College of American Pathologists



CAP Today




September 2010

Diagnosing diabetes Diagnosing diabetes

High compliments on the article, “A1c: added oomph to diagnosing diabetes” (July 2010).

Although the article was highly informative technically, there was no discussion of the practical side—how many over what period. As a chemistry supervisor at one of the veterans hospitals affiliated with a large teaching university, I’ve seen as many as six A1c’s ordered on a single patient in a period as short as 10 days. Many rotating residents do not review previous orders and override the computer “gate” designed to remind them they are exceeding standards. It’s not a lack of peer review. In our highly litigious society, many physicians protect themselves by over-ordering. They fail to review patient history or are just not concerned about the expense involved in offering tests such as A1c’s, or both.

Our VA system allows four A1c’s per year on patients known to have diabetes, two per year on patients who are borderline, and one per year in cases of previous “non-diabetic” results. Is this a fair standard?

Richard B. Lorenz, MLS(ASCP)
Supervising Medical
Laboratory Scientist, Chemistry,
Immunochemistry, Toxicology
Loma Linda (Calif.) VA Medical Center

• David B. Sacks, MB, ChB, medical director of clinical chemistry at Brigham and Women’s Hospital and associate professor of pathology, Harvard Medical School, replies: The American Diabetes Association recommends four times per year in patients not achieving glycemic goals and two times per year in patients with “stable” diabetes. The system described seems to be a fair standard. The only caveat is that the new criteria for diagnosis require two A1c tests, so the number may need to be increased in some of those patients in the first year only.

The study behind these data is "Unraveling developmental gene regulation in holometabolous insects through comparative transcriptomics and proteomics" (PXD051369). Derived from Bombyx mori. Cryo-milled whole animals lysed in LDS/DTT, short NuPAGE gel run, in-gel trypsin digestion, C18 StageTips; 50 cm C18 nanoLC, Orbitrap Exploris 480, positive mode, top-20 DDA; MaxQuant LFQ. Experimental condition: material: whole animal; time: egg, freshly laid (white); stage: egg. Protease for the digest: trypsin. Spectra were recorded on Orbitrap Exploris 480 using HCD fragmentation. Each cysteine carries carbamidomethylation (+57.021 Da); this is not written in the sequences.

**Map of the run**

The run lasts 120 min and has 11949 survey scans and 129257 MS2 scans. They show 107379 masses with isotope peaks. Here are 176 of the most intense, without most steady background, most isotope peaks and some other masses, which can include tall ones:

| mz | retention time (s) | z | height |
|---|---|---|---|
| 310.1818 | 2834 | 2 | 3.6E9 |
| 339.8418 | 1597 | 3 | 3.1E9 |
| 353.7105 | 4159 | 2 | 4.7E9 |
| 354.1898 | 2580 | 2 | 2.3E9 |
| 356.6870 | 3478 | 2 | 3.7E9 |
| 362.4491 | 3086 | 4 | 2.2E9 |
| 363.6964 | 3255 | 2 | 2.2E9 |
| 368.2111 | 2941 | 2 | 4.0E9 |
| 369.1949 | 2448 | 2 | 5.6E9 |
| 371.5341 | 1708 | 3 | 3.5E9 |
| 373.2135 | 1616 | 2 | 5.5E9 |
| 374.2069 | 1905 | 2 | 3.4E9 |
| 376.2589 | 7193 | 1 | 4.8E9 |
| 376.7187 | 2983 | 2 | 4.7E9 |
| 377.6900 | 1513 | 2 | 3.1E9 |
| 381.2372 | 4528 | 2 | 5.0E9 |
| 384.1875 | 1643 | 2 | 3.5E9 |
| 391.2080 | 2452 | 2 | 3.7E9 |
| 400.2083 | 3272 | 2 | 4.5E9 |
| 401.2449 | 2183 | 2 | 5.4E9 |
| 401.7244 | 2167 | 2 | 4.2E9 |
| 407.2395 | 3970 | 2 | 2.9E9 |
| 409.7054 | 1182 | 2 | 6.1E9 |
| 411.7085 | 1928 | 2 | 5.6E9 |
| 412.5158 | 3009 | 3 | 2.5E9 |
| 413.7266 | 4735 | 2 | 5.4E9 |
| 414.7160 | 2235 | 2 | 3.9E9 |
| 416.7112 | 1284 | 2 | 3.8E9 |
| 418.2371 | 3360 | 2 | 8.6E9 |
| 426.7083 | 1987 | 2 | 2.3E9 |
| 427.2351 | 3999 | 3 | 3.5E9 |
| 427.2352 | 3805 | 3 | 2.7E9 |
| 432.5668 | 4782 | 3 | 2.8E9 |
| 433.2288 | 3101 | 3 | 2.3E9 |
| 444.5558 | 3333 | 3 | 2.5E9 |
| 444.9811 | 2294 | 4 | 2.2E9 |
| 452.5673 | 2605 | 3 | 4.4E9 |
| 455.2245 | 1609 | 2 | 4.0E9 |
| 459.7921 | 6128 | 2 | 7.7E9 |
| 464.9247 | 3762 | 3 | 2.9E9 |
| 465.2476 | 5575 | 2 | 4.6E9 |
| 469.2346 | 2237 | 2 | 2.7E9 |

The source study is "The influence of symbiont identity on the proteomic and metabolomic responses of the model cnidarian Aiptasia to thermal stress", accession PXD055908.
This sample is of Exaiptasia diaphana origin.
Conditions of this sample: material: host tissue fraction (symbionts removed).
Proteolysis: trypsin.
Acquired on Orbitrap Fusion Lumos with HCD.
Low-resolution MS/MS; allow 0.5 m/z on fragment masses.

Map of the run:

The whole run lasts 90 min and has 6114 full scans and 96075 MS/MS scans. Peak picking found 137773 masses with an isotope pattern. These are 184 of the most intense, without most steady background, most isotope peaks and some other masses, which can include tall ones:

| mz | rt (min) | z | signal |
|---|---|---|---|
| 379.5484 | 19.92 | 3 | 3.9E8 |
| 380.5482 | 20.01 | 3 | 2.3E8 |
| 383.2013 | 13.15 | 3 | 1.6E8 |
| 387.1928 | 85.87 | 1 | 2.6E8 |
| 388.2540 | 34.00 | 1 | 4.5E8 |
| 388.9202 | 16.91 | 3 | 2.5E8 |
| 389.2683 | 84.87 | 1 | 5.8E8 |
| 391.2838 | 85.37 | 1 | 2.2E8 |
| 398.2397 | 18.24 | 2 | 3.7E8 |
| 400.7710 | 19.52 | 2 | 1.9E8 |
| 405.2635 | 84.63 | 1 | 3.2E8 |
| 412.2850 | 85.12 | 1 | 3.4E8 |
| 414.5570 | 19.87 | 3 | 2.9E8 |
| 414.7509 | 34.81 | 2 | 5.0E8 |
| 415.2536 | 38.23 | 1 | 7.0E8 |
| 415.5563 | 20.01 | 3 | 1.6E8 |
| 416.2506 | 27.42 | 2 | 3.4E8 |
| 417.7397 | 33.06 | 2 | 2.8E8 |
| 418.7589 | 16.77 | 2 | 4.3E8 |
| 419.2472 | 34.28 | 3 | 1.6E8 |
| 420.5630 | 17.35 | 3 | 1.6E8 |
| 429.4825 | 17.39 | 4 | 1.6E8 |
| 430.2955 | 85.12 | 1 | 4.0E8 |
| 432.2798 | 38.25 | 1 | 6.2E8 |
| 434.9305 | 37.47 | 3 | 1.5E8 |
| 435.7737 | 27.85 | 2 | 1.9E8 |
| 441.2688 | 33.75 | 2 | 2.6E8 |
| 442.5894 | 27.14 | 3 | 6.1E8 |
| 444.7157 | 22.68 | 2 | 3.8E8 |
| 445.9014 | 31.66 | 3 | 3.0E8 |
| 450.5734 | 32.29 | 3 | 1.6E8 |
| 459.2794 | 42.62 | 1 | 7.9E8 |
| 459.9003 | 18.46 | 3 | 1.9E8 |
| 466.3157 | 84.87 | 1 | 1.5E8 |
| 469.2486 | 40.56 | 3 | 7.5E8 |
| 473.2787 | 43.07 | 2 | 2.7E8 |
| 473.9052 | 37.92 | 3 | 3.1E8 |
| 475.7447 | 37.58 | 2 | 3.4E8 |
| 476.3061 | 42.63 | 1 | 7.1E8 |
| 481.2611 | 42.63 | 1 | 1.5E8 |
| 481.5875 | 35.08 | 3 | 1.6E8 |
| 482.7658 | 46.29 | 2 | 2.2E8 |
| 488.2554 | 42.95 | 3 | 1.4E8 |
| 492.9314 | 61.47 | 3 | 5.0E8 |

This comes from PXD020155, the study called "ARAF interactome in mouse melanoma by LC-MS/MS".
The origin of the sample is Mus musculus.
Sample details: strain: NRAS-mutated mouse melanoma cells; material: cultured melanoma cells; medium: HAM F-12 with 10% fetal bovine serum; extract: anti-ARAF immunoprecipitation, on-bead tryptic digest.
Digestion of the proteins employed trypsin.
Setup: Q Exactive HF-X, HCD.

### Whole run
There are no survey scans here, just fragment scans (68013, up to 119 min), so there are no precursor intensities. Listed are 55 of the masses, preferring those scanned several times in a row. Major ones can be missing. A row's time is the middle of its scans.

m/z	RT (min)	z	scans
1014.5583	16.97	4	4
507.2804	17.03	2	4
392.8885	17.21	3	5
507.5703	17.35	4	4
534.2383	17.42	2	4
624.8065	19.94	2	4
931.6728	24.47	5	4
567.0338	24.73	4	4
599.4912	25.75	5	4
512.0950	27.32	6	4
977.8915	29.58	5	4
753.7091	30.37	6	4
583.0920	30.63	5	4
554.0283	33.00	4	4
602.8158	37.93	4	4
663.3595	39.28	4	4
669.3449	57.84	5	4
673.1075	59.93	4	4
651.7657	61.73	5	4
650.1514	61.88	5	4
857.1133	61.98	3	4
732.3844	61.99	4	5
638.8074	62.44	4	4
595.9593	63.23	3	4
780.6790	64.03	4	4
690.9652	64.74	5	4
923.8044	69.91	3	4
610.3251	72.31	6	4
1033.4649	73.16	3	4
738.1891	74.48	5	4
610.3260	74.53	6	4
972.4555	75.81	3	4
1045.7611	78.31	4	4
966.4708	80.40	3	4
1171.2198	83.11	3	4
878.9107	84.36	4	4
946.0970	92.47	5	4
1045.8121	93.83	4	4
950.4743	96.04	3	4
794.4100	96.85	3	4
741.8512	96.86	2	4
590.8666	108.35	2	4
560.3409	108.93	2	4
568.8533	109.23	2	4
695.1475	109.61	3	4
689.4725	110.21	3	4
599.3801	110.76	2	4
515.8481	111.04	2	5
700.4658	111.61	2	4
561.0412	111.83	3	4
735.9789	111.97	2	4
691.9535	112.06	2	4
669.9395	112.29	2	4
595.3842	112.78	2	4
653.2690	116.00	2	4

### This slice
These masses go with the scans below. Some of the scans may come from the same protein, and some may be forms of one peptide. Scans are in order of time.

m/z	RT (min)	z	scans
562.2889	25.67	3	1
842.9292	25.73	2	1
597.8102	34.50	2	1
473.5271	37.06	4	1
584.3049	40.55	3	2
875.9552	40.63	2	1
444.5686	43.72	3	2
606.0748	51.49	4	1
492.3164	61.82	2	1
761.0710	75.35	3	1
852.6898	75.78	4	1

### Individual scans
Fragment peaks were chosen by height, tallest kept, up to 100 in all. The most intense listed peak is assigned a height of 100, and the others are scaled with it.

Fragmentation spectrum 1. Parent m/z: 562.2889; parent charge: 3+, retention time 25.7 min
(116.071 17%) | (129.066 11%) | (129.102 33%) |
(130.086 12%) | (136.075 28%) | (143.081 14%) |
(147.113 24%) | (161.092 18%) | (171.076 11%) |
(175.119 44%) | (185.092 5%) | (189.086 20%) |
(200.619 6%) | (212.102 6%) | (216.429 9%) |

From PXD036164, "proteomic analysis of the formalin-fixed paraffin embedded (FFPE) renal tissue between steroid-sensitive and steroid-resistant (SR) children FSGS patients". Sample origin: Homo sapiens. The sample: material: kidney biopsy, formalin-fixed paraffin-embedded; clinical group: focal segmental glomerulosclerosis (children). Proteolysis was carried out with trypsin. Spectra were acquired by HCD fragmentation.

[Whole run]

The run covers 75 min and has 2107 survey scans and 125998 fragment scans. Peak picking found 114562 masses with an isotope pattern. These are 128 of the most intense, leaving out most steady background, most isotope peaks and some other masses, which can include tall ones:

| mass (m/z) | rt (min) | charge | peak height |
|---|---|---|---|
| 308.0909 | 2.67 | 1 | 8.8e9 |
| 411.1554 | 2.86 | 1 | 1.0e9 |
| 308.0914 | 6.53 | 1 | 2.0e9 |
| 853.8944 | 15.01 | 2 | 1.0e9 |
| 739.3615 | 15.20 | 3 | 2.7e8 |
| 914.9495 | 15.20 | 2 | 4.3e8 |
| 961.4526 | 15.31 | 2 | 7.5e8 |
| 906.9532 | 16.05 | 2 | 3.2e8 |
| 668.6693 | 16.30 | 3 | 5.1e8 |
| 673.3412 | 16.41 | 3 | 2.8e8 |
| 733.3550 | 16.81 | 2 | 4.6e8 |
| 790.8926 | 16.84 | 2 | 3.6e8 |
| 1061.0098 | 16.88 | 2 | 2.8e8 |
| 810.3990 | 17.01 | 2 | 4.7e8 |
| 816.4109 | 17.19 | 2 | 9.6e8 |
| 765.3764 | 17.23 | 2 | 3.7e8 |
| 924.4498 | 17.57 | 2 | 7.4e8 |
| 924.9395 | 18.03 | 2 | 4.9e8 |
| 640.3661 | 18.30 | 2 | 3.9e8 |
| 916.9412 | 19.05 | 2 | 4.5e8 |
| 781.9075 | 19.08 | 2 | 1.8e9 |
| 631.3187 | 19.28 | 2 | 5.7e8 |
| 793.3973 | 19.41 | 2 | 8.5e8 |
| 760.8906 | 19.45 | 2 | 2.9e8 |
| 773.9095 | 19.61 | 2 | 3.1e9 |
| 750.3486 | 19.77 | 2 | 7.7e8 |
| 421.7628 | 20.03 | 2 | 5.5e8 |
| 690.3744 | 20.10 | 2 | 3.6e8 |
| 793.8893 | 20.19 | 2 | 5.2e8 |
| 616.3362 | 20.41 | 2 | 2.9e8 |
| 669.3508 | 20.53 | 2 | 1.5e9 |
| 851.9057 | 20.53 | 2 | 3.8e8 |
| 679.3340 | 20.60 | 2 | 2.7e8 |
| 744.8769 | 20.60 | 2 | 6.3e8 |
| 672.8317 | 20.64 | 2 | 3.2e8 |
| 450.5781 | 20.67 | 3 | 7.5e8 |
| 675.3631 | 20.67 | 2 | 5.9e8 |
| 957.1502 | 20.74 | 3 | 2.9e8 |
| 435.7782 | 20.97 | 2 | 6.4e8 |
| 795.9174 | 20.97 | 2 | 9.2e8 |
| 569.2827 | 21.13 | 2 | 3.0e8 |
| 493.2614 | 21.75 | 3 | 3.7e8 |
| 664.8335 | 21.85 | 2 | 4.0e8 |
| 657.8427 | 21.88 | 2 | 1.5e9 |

Diagnosing diabetes Specimen ID errors

I applaud and appreciate the attention your article, “Unmasking specimen ID errors, every step of the way” (June 2010), has focused upon the identification of errors in the anatomic pathology department. While the clinical laboratory may deal with greater volumes, I would argue that anatomic pathology departments work with more irreplaceable specimens and, as the article pointed out, one case can lead to several specimens, which can lead to several blocks per specimen, which can then lead to several slides per block. Added to this volume is a handoff of materials from accessioning to grossing to cutting to pathologist review. There is no wonder that specimen identification problems are such a significant issue.

However, I feel compelled to correct the misperception that a commercial system that addresses these error-sensitive workflow issues does not exist. PathView Systems’ Progeny was first installed more than 4.5 years ago to help resolve exactly the issues described. In Progeny, bar-coded requisitions are scanned individually and the order is displayed automatically at accessioning. The user can create the accession and immediately note and resolve any identification problems with the specimen as it arrives from any of the collection sites before an actual accession is created. Specimens are scanned individually to create the blocks just for the scanned specimen. Blocks are scanned individually, and only the applicable slide labels for the scanned block are generated.

The article is correct in that the software that takes advantage of the latest bar-code technology is not commonly available in the commercial world, but it does indeed exist. We invite anyone who might be interested to ask for a demonstration.

Michael Mihalik
Vice President, Marketing and Sales
PathView Systems